By Renae Merle
NEW YORK - The closely watched Dow Jones industrial average topped 25,000 points for the first time Thursday, continuing a run that lifted stocks by more than 20 percent in 2017.
The bellwether gauge crossed the historic milestone shortly after the start of the day’s trading. The latest surge comes as Wall Street analysts raise their forecasts for a wide variety of companies, betting they will benefit from the strength of the global economy and a move by Congress to cut business taxes. Technology and energy companies led the charge this week, the latter as anti-government protests in Iran sparked fears of oil disruptions and brutally cold weather fed demand for heating fuel. Asian and European stock markets were all up overnight as well, and a positive holiday sales report from retailer J.C. Penney Thursday morning boosted shares further.
For the Dow, encompassing 30 large publicly traded companies, reaching the 25,000 milestone holds more symbolic than practical value. It has risen steadily since 2009, but has marked 2017 by repeatedly marching through record levels. The Dow passed the 20,000 threshold days after Trump took office then kept climbing, posting 71 record highs last year. It passed 24,000 on Nov. 30, making the latest 1,000-point run one of the fastest in its history.
In 2017, the broader Standard & Poor’s 500-stock index and the tech-heavy Nasdaq composite index also posted their best years since 2013, and they have continued to climb this year.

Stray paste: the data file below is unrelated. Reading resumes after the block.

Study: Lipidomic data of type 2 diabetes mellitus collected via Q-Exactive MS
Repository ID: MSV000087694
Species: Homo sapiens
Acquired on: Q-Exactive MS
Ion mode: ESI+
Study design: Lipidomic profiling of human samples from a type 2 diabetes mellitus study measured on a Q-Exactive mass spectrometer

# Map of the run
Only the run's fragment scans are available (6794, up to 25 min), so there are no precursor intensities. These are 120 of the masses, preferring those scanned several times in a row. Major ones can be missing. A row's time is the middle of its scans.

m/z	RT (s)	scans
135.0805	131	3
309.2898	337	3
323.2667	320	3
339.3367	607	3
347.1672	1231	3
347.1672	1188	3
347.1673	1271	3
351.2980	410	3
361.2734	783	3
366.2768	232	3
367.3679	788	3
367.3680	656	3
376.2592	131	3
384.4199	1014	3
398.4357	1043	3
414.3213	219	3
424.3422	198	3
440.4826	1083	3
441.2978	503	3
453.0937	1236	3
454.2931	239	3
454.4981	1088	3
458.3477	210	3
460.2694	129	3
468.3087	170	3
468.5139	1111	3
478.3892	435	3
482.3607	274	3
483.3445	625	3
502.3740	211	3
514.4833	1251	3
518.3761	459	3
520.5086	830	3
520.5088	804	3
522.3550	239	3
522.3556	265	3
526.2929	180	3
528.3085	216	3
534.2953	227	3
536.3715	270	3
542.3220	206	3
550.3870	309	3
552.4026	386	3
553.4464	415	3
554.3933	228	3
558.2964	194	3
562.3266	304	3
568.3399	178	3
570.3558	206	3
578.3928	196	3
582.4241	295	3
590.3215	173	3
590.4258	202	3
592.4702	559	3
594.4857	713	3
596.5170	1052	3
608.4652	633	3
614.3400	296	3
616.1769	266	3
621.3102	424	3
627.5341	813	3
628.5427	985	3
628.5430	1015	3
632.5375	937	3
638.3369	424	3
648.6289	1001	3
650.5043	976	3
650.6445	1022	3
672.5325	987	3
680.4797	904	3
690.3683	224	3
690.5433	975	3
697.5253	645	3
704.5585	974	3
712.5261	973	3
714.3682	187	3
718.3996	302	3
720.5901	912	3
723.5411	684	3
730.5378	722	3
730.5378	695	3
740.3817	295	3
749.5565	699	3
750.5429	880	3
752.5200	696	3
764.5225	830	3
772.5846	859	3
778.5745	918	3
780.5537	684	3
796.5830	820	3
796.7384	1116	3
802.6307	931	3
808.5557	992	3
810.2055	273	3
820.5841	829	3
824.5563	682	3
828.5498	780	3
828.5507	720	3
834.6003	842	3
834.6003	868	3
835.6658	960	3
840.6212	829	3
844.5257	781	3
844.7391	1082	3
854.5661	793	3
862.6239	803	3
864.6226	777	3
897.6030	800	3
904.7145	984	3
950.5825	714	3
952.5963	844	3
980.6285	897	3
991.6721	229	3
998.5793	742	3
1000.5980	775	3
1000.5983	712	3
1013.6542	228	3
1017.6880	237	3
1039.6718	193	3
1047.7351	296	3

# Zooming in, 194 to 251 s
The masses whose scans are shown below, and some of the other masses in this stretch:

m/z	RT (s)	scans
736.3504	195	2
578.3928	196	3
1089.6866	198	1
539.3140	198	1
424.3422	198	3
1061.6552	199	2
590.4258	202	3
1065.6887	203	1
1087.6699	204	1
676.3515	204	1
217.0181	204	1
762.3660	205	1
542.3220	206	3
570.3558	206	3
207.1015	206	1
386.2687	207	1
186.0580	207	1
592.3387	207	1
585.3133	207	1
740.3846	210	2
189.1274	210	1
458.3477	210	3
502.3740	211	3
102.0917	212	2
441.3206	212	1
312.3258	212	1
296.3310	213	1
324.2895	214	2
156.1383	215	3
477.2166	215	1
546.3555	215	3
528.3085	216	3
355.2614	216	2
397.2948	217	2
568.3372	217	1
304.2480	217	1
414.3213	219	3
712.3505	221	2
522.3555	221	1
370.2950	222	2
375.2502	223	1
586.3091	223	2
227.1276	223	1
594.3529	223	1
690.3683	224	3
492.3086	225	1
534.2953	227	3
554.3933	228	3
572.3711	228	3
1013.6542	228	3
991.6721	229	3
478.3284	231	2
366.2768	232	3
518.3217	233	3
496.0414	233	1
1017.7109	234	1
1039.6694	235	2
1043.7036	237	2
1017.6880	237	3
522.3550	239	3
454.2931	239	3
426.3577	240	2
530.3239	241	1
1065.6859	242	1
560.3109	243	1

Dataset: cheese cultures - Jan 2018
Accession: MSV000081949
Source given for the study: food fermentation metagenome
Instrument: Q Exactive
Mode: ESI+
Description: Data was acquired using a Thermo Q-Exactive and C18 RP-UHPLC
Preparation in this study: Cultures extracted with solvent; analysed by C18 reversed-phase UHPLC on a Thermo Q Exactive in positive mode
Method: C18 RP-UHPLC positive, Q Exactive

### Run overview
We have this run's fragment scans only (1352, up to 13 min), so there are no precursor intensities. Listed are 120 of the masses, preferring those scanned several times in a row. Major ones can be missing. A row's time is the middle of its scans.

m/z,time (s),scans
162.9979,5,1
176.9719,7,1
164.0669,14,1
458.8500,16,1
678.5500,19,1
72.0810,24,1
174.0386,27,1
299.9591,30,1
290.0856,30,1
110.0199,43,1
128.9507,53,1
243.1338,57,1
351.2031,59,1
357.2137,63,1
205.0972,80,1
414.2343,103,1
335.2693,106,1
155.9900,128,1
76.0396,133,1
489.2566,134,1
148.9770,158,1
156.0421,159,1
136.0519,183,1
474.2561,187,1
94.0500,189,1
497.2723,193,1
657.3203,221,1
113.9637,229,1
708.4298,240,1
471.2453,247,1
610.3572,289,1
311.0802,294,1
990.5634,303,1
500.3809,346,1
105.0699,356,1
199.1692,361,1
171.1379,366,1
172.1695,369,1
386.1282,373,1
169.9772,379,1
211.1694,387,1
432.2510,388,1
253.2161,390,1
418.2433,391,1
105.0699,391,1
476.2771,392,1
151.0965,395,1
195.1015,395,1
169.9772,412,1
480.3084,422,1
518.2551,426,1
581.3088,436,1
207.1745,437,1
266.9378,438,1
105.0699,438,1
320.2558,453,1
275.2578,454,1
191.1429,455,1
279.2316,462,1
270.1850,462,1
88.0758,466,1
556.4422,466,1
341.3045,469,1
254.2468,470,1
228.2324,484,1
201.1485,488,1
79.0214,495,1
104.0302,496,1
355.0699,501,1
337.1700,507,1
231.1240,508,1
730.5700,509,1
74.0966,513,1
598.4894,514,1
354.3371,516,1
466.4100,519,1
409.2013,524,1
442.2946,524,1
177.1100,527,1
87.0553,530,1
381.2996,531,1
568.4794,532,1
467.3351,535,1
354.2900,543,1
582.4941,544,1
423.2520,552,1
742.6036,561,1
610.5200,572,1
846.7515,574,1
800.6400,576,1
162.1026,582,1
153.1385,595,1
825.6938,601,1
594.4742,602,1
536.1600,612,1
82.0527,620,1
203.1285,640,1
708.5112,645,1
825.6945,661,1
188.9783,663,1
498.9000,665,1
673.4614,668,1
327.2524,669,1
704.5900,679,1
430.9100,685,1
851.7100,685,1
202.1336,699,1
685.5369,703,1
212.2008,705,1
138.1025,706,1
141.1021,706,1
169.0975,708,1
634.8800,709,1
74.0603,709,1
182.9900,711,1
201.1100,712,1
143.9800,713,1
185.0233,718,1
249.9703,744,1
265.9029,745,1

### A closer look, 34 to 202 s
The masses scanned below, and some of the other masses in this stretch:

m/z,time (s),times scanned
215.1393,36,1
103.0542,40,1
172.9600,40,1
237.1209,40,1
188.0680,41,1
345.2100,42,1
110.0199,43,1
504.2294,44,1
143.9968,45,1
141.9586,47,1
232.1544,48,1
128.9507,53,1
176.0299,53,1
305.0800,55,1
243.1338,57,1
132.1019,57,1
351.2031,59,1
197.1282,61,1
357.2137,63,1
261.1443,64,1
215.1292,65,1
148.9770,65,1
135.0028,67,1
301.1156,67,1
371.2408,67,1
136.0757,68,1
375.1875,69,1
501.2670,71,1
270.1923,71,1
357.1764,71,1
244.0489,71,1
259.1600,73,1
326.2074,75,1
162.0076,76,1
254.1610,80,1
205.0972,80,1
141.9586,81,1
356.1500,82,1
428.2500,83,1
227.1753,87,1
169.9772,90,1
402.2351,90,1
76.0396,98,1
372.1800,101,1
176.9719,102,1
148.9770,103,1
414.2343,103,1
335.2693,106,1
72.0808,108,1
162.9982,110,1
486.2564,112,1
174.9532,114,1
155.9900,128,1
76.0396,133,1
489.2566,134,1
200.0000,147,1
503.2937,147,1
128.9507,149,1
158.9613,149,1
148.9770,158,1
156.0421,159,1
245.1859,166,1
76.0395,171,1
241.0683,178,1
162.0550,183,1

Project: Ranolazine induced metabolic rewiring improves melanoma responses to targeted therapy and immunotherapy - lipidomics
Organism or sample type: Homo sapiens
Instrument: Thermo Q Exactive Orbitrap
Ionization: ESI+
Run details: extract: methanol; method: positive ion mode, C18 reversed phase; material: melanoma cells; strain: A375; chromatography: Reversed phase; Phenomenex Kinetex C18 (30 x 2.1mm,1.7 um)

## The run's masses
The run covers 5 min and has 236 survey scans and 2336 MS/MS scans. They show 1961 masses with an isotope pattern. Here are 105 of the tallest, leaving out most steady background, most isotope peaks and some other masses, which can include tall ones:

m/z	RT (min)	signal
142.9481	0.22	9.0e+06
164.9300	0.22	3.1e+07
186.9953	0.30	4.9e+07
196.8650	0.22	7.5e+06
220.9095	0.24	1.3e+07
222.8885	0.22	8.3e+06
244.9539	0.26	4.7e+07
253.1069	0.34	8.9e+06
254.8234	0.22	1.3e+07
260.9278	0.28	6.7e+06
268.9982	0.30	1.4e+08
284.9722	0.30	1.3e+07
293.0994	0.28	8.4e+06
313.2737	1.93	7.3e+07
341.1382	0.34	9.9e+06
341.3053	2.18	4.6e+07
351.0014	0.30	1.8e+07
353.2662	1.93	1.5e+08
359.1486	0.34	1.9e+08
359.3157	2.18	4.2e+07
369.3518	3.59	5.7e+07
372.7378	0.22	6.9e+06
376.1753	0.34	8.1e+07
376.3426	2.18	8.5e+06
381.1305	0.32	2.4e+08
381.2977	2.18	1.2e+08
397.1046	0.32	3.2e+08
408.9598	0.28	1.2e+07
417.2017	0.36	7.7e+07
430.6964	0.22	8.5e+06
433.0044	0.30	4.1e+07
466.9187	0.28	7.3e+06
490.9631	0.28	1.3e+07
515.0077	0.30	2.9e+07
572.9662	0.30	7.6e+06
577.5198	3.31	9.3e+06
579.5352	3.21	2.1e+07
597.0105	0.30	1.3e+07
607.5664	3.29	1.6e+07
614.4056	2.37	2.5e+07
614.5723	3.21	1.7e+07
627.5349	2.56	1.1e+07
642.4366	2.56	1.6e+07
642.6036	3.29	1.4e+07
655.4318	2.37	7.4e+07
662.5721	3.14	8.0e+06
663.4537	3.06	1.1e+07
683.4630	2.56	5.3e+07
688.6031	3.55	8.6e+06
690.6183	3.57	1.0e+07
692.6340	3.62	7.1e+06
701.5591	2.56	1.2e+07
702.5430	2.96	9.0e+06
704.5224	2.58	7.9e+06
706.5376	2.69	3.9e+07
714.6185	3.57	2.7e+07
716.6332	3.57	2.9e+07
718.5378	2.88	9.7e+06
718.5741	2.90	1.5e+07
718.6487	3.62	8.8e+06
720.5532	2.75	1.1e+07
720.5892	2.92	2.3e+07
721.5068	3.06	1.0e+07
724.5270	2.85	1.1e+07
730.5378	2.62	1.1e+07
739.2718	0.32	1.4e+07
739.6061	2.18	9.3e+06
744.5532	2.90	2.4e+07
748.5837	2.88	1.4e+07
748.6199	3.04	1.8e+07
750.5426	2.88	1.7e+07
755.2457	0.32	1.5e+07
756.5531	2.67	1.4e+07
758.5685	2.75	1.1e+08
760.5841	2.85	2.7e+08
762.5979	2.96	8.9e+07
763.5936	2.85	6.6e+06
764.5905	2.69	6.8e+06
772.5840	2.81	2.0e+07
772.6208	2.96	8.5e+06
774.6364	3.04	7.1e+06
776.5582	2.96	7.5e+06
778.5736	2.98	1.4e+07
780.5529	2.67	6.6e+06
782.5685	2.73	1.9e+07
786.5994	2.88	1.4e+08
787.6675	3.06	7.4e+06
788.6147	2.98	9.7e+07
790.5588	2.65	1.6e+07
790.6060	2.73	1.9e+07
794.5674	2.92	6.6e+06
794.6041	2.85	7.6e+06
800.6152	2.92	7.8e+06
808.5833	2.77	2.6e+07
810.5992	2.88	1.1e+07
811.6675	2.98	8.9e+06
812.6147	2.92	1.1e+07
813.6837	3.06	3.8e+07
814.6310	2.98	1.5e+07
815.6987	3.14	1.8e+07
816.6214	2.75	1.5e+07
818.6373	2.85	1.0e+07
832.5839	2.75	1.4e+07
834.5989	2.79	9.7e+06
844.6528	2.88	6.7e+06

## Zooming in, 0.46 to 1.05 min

The steady rise in U.S. markets has befuddled some veteran traders who say it can’t be explained by the traditional metrics used to value stock prices. The S & P 500 hasn’t dipped 3 percent in more than a year for the first time in recent history. Some investors appear to be ignoring the normal warning signals for fear that they could miss out on more profits if they sell now, market analysts said.
Those signs include rising U.S. tensions with North Korea, an economic slowdown in China, the fallout from Britain’s decision to leave the European Union and even a special prosecutor investigation into Russian meddling into the 2016 election have failed to shake markets. Stocks have continued to climb even as the Trump administration threatens to renegotiate trade deals that could spark retaliation by giants like China.
Some market analysts say, when stock prices inevitably begin to fall, the decline could be more dramatic and quicker than it has in the past. If the tax bill does not generate the kind of economic growth Republicans expect, for example, it could prompt investors to cash in their profits. Investors have, so far, also have ignored the potential market volatility that could coincide with Federal Reserve Chair Janet Yellen stepping down next year, they say.
An eventual correction could “take some of the froth out of the market,” said Mark Stoeckle, chief executive of Adams Funds. “That could be a good thing for a long-term investor.”